When St. Elon meets with Trump at Trump Tower on Wednesday, I think “The Donald” will get behind your plan to “Pluck and Crush”. We need a decree,from on high, to mandate and execute the “P-C” new administration plan!

LOL I sure hope not! Take it from GM – crushing an electric car is not good for PR. 😉

No that would reduce the number of ev cars on the road. But that was funny.

I think the solution will be a simple one.

After a warning or warnings, Tesla can simply deny that offending owner the use of that SC site for charging for a period of time (could be days, weeks, months or a progression of such).

I guess that if any obviously angry offender still chose to park there regardless that they could not charge then obviously Tesla would need to have that car towed out of the spot.


Who said that free supercharging was going to get free energy?

You have free access to the best charging system but you pay electricity used.

Or we graciously pay all normal charge made in the time it took to charge it.
Prior to charging the car will notice you how much time you’re allowed to stay at the charger.
Once it’s charge you’re have to move your car so another one can get this outstanding service.
Any owner leaving the car in charging stall more than X minutes after charge is complete, will get the bill reverse on him.
And Tesla is entitled to tow out of the way any offender at his expense.

First world problem.

it has to do autopilot, unreliable people on this issue. after charging autopilot disconnect yourself from Supercharger activated and leave the car somewhere away from the charger


Over a premise that is so obvious it’s ridiculous?

Get ur butt out of the charging spot.

Is that tough to comprehend.

And if you are an ICE vehicle you get a crow bar thru your radiator.

Maybe a warning note first, would help the ICEers learn something about EV drivers needs when it comes to infrastructure awareness and charging etiquette. Usually tire pressure deflation comes before the tire iron/crowbar!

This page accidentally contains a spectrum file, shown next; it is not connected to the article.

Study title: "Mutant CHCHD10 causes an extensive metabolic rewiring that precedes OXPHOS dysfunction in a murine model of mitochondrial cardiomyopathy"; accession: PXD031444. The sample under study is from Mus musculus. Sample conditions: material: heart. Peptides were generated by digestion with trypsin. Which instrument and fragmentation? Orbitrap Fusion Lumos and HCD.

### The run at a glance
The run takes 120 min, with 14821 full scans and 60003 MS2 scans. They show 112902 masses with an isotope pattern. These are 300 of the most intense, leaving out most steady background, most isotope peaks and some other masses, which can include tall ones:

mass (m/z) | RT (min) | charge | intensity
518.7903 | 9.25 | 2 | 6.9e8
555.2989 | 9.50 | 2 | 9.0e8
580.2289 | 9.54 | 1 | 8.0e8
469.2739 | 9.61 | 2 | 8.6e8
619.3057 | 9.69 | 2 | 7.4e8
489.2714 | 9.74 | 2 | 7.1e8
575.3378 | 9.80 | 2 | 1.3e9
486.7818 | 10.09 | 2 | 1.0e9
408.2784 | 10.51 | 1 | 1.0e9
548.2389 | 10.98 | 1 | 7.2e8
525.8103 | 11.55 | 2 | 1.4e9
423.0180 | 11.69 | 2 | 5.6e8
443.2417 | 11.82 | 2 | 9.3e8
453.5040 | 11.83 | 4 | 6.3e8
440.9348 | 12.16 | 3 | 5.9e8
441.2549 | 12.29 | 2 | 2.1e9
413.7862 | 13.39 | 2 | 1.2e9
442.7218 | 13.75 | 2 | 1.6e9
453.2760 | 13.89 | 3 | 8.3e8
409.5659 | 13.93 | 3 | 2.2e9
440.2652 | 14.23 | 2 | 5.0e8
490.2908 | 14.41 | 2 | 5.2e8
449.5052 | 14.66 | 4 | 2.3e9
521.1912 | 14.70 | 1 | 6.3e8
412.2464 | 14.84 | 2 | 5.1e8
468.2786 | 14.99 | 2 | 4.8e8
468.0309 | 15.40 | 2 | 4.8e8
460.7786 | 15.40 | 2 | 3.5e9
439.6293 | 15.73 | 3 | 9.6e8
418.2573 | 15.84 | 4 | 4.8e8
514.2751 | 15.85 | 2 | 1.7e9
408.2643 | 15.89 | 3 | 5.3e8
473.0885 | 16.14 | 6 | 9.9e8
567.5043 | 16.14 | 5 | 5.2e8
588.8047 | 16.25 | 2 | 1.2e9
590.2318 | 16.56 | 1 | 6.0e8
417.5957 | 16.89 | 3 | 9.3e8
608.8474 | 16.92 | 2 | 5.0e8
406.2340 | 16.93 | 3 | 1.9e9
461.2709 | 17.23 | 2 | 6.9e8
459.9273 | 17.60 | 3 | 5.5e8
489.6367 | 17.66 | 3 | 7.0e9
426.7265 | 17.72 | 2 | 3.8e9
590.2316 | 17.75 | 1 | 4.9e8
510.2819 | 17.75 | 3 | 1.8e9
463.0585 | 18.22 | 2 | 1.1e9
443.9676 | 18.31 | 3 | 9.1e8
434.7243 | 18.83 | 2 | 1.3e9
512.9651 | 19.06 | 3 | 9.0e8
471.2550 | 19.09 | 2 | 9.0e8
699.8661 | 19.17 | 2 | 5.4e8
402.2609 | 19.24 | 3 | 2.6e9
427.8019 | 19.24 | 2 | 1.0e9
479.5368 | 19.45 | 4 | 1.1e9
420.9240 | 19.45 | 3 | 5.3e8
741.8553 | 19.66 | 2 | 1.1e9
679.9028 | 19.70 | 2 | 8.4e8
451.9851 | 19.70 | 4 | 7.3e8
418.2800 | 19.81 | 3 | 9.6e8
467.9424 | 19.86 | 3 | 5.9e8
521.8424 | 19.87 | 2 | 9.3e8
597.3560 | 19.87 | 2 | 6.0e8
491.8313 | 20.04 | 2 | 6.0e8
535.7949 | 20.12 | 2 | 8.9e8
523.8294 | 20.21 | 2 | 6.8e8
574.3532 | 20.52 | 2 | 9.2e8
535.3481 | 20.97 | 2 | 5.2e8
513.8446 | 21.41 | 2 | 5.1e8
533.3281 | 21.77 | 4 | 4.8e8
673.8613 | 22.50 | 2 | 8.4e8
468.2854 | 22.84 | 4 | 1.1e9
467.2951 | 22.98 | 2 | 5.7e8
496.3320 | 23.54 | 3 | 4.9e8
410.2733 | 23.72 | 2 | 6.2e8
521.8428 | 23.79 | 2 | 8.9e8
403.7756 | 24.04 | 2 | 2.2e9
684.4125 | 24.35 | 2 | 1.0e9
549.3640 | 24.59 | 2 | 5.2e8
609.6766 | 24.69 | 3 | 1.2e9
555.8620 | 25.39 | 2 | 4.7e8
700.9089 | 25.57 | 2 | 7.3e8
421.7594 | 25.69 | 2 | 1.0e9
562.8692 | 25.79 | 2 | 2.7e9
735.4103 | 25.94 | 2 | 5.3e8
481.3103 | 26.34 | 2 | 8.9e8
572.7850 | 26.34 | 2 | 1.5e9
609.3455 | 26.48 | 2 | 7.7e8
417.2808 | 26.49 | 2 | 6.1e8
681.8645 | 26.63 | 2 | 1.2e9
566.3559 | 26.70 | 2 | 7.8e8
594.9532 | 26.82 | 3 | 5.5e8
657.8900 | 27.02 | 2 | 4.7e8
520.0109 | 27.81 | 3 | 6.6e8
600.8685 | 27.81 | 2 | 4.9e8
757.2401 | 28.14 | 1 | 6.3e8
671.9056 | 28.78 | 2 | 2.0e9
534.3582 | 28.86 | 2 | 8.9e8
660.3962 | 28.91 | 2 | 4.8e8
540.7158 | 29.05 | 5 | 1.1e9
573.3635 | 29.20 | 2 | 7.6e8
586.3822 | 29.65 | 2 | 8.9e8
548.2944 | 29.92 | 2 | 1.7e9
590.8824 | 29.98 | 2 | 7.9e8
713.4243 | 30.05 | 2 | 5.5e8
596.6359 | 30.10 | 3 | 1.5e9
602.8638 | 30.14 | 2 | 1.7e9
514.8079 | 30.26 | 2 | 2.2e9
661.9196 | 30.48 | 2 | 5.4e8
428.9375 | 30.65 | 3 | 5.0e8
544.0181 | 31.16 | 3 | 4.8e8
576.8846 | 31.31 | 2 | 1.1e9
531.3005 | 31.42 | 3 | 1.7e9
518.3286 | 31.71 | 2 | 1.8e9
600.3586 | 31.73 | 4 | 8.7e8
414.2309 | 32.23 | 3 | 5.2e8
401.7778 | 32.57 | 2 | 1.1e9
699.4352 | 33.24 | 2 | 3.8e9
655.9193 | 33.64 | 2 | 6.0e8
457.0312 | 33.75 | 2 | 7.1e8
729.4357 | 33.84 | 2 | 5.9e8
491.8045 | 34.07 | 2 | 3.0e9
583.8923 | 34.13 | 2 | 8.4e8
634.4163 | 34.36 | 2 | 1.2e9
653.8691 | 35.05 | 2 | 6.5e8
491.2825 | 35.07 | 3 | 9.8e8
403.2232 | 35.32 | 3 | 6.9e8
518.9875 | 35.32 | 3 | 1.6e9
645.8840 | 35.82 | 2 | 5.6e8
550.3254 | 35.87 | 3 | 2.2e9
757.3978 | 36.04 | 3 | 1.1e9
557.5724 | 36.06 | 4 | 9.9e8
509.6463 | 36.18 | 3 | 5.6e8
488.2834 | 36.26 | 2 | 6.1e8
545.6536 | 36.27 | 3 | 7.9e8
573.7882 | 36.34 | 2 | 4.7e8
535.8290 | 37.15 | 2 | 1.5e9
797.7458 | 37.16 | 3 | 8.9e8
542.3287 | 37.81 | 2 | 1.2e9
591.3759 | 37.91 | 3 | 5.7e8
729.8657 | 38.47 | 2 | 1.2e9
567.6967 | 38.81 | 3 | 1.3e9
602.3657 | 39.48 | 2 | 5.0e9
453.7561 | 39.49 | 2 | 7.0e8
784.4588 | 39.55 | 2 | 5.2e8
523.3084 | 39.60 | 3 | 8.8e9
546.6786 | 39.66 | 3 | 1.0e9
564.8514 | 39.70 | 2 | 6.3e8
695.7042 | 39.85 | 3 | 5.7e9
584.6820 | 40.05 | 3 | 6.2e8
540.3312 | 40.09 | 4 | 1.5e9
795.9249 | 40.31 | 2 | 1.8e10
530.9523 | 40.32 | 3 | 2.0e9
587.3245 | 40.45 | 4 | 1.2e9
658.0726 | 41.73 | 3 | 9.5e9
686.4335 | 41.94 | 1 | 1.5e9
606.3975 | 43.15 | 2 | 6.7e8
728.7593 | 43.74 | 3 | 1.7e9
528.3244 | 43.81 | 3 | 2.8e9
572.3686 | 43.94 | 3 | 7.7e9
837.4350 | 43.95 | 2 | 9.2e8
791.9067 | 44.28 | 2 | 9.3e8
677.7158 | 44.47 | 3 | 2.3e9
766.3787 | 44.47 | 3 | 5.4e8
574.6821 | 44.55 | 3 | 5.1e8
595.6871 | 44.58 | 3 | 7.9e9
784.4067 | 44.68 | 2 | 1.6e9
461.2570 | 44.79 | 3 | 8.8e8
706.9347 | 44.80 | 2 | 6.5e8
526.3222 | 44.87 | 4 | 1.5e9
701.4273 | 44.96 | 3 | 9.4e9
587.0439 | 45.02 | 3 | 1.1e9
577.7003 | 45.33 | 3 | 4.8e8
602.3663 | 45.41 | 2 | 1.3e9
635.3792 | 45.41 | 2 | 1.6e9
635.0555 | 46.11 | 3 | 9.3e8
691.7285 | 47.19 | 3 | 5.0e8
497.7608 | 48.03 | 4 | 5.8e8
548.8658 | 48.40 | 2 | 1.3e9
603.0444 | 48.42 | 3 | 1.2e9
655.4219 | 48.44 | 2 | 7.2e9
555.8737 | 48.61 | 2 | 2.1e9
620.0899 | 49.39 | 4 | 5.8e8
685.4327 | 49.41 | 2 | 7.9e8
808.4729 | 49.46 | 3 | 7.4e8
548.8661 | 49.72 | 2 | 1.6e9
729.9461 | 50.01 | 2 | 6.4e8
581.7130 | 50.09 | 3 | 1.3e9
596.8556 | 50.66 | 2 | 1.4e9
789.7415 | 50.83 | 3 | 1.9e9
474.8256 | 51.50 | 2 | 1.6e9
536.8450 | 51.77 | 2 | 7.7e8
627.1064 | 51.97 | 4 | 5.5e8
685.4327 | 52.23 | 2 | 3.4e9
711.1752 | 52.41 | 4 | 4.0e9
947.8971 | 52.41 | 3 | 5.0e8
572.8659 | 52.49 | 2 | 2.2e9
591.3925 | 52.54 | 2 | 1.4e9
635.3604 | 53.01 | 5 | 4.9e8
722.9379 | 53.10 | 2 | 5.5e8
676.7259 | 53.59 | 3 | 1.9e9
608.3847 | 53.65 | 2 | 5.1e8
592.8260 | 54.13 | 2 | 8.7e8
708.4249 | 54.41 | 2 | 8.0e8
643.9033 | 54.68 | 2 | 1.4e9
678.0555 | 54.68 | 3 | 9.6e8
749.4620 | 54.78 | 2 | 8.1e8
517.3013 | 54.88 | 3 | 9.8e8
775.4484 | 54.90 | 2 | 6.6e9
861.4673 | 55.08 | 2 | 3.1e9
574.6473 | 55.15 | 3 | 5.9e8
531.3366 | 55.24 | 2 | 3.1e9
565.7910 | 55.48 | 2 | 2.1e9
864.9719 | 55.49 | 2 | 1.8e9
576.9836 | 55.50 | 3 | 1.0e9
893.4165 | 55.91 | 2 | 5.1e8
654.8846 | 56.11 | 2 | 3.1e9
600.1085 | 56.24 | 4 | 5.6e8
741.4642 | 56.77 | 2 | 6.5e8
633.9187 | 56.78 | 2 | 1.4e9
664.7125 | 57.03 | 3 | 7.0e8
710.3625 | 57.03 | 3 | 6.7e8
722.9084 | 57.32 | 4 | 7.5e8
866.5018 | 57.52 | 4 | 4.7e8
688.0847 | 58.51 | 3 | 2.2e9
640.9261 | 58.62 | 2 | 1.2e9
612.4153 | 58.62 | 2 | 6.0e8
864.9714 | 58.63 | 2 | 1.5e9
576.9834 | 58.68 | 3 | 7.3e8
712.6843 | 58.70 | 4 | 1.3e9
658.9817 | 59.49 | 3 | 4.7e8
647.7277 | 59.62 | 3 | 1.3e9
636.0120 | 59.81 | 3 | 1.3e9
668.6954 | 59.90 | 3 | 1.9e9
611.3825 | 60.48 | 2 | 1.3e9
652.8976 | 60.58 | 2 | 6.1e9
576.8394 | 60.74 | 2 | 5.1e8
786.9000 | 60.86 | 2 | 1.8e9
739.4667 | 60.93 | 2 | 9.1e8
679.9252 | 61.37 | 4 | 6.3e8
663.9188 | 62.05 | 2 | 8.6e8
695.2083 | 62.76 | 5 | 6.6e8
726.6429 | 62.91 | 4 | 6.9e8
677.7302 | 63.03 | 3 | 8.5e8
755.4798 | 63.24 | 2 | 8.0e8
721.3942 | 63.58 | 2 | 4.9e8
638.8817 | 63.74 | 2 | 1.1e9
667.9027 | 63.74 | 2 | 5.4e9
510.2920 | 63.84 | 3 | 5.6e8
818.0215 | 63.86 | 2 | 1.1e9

Charging $50 per hour after 30 min of fully charged.

Here is a simple idea. Don’t put only as many parking spots as there are superhargers for every SC put 1.5 spots or something.

There will always be aholes but with the spare spots you can park and unplug them when they are done and start charging your car.

Where I work out there are these 2 cars at least that stay plugged in the entire day. I just park next to them and unplug them and plug me in if they are done. It baffles the mind that people would still be parked there after 6 hours and only get 4kW (L2 charging). Left notes several times but that doesn’t matter so this seems the least impactful option to those of us who need to charge.

Not baffling at all. The world is full of self-entitled jerks. Especially rich ones.

There will always be (usually a small minority of) selfish jerks, in almost every group. If there were not, if everyone would actually cooperate for the greater good, then there would never be a tragedy of the commons situation.

Unfortunately, it’s basic human nature. Since we can’t change that, we need things like policemen, fines, and regulations to restrict use of common resources.

There are supposed to be 8 charging stations on my Fiance’s campus but they are Blink so only 3 actually work.

There are dozen or so EV/PHEV drivers on campus. They’re good about moving their car once it’s charged but may be stuck in a 2 hour class.

If another driver needs it, they just park next to it in the broken Blink station. They will pop the charge door so that the first driver can plug them in whenever they are able to leave class.

Everyone seems to do it for another driver since at some point, everyone will need someone else to do it for them.

I guess college students are just more thoughtful of the community by necessity 😉

Bunch of liberals. 🙂

This is a super obvious protocol for this problem. Do you think this protocol ever fails?

How will Tesla penalize the non Tesla vehicles that park in Supercharger spots?